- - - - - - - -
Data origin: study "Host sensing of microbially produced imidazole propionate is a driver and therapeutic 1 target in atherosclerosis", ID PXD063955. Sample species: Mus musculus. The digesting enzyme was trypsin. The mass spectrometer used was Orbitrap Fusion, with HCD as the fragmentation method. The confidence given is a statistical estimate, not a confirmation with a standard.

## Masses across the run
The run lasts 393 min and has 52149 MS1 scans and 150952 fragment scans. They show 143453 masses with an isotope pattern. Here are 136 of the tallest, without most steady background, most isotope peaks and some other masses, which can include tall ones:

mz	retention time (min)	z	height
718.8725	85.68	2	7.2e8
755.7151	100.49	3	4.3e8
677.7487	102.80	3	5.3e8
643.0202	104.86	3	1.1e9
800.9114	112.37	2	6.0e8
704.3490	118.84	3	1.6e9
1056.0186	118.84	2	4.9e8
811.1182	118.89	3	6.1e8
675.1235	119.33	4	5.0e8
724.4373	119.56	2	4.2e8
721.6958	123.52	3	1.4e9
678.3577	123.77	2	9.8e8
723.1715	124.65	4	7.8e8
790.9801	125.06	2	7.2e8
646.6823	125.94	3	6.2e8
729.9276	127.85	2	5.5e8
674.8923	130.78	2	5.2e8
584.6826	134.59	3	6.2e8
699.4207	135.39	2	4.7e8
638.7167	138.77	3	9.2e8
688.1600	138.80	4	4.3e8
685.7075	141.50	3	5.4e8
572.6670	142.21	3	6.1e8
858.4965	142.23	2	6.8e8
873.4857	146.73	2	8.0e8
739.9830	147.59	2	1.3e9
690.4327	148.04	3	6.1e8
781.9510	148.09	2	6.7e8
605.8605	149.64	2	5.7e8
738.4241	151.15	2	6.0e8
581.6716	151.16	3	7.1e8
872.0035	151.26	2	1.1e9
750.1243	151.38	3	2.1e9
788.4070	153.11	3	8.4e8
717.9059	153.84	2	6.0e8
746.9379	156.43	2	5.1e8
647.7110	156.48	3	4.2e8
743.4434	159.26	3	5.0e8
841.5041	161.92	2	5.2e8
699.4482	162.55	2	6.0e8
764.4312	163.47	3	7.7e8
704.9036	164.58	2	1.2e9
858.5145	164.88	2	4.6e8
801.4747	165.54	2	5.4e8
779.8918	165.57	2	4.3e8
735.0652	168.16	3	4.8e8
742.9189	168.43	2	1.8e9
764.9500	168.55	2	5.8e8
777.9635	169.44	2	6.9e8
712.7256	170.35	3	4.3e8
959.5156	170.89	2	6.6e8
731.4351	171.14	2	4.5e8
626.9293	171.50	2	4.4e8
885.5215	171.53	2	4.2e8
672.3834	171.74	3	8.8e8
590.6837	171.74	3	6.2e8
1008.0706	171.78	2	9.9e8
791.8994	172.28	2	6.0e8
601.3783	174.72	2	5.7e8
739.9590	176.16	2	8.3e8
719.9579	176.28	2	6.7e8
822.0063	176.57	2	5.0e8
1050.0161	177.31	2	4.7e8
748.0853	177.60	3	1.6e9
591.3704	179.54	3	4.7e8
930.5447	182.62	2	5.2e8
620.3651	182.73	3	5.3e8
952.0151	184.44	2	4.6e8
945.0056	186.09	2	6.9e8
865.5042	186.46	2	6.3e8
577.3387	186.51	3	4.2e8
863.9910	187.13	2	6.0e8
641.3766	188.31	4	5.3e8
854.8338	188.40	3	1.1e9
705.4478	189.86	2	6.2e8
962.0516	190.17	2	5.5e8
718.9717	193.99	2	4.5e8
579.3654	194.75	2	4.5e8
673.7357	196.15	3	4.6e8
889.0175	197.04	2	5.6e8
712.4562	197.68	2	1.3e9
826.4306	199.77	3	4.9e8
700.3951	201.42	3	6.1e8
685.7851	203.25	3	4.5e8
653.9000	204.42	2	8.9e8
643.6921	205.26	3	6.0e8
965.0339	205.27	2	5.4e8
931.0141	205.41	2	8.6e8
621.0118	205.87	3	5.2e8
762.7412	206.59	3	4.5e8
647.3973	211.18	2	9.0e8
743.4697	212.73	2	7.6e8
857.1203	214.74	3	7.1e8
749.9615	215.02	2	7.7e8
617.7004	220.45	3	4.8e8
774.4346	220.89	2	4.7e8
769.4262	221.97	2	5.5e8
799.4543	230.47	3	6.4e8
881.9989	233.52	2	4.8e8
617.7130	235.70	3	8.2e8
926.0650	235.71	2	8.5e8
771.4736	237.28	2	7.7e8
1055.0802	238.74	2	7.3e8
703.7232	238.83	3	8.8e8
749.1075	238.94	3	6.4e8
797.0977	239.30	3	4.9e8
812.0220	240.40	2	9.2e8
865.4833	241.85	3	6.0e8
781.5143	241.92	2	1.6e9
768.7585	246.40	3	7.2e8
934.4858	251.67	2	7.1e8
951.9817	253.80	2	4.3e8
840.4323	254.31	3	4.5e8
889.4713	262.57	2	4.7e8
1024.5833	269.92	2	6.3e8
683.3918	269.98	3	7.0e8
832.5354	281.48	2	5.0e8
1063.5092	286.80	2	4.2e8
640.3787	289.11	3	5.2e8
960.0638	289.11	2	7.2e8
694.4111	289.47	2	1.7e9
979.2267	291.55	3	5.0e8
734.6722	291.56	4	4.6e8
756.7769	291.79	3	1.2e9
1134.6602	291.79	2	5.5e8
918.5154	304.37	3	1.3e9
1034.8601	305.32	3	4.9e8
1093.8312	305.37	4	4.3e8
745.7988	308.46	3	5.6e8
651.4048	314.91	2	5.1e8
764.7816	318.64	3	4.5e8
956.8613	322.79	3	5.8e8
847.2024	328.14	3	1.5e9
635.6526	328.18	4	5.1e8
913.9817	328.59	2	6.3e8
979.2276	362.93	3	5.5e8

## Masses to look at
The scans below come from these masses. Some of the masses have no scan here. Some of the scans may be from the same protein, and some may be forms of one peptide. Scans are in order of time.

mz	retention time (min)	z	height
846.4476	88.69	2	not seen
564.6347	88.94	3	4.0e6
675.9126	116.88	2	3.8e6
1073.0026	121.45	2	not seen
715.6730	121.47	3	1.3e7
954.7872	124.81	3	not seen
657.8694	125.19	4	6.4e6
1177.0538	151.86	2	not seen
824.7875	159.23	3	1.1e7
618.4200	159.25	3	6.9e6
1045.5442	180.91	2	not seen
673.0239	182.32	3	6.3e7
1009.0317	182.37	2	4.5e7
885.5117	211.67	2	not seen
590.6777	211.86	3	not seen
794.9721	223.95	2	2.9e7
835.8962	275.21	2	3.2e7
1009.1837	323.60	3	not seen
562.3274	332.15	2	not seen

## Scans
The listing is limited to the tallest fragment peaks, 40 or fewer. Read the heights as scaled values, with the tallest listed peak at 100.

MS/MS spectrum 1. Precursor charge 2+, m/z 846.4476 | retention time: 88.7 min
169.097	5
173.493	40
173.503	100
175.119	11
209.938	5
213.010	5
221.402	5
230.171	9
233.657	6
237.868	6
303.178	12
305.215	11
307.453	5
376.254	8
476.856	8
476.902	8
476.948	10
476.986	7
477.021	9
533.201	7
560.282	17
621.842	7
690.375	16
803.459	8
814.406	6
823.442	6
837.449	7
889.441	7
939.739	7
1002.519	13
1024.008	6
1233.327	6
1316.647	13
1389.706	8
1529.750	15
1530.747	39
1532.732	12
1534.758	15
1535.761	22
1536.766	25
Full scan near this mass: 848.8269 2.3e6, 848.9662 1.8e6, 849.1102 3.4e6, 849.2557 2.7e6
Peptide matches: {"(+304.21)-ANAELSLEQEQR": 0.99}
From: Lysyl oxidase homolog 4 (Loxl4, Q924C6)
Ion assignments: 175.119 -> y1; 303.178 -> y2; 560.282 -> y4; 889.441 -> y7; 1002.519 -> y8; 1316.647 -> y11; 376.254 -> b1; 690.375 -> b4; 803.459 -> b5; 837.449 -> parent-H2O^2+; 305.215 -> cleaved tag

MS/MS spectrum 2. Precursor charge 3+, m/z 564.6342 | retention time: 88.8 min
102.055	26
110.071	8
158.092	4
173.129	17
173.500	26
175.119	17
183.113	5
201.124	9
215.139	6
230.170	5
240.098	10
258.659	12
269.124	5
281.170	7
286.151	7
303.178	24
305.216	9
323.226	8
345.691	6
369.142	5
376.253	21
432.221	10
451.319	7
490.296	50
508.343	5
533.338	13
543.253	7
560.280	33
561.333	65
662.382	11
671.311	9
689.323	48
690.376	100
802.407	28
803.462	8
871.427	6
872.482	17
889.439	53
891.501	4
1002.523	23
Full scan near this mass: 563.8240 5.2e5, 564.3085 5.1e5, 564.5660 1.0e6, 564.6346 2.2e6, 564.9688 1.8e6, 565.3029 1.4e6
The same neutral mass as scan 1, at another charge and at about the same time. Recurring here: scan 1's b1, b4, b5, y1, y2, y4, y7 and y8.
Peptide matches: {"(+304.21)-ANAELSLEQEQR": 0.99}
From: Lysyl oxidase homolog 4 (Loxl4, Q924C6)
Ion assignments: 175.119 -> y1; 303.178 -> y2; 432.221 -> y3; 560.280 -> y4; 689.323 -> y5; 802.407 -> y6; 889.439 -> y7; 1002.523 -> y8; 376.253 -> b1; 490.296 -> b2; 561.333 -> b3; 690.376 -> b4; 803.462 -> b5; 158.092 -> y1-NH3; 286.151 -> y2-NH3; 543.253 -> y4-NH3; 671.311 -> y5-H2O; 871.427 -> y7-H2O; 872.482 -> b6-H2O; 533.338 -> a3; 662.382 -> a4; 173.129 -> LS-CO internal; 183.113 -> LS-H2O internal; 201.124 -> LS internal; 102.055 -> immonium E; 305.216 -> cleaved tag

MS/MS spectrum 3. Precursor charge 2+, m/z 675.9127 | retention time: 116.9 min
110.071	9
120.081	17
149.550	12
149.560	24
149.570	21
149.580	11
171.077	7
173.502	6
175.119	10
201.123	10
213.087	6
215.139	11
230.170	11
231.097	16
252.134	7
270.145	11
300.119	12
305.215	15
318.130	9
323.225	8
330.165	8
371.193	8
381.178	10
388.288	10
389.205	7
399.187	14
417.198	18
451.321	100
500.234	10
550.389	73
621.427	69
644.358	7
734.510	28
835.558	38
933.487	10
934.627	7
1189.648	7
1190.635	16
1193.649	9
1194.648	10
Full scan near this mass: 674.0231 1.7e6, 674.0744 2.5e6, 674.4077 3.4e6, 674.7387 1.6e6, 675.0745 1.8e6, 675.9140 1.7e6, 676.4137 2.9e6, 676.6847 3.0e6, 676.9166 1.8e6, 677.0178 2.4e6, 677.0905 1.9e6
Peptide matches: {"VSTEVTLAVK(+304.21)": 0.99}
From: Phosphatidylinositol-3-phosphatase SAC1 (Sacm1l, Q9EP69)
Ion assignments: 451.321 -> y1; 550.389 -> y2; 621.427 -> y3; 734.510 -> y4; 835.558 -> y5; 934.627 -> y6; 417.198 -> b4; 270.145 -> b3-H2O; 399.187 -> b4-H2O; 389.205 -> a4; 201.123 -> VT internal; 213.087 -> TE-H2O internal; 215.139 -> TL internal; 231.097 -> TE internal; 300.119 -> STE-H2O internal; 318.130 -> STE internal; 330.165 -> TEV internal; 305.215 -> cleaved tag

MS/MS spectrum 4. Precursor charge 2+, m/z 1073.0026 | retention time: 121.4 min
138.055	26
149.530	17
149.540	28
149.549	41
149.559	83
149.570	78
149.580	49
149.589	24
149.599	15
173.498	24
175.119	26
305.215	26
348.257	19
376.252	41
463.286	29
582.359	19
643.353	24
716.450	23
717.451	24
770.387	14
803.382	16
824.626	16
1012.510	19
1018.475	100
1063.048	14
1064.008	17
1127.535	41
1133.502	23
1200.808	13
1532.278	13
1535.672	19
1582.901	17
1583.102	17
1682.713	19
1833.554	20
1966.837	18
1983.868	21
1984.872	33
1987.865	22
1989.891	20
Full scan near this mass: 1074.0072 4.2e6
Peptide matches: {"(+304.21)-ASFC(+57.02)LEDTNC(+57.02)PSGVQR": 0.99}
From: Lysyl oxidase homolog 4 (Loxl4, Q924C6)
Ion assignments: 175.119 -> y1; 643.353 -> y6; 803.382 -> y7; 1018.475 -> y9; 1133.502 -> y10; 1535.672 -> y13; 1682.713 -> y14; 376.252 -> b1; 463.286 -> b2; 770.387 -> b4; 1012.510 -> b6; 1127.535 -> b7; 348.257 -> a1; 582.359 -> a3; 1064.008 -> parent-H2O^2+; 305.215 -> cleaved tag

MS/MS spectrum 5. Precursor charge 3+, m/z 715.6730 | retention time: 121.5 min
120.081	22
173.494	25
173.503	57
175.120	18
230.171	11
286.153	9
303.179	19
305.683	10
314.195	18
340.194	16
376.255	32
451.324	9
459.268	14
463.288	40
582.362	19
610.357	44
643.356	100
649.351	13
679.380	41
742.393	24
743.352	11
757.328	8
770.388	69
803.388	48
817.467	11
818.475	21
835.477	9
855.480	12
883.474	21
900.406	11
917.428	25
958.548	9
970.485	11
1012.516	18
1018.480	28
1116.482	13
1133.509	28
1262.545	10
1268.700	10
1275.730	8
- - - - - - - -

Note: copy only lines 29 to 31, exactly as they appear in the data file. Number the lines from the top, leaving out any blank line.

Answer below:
873.4857	146.73	2	8.0e8
739.9830	147.59	2	1.3e9
690.4327	148.04	3	6.1e8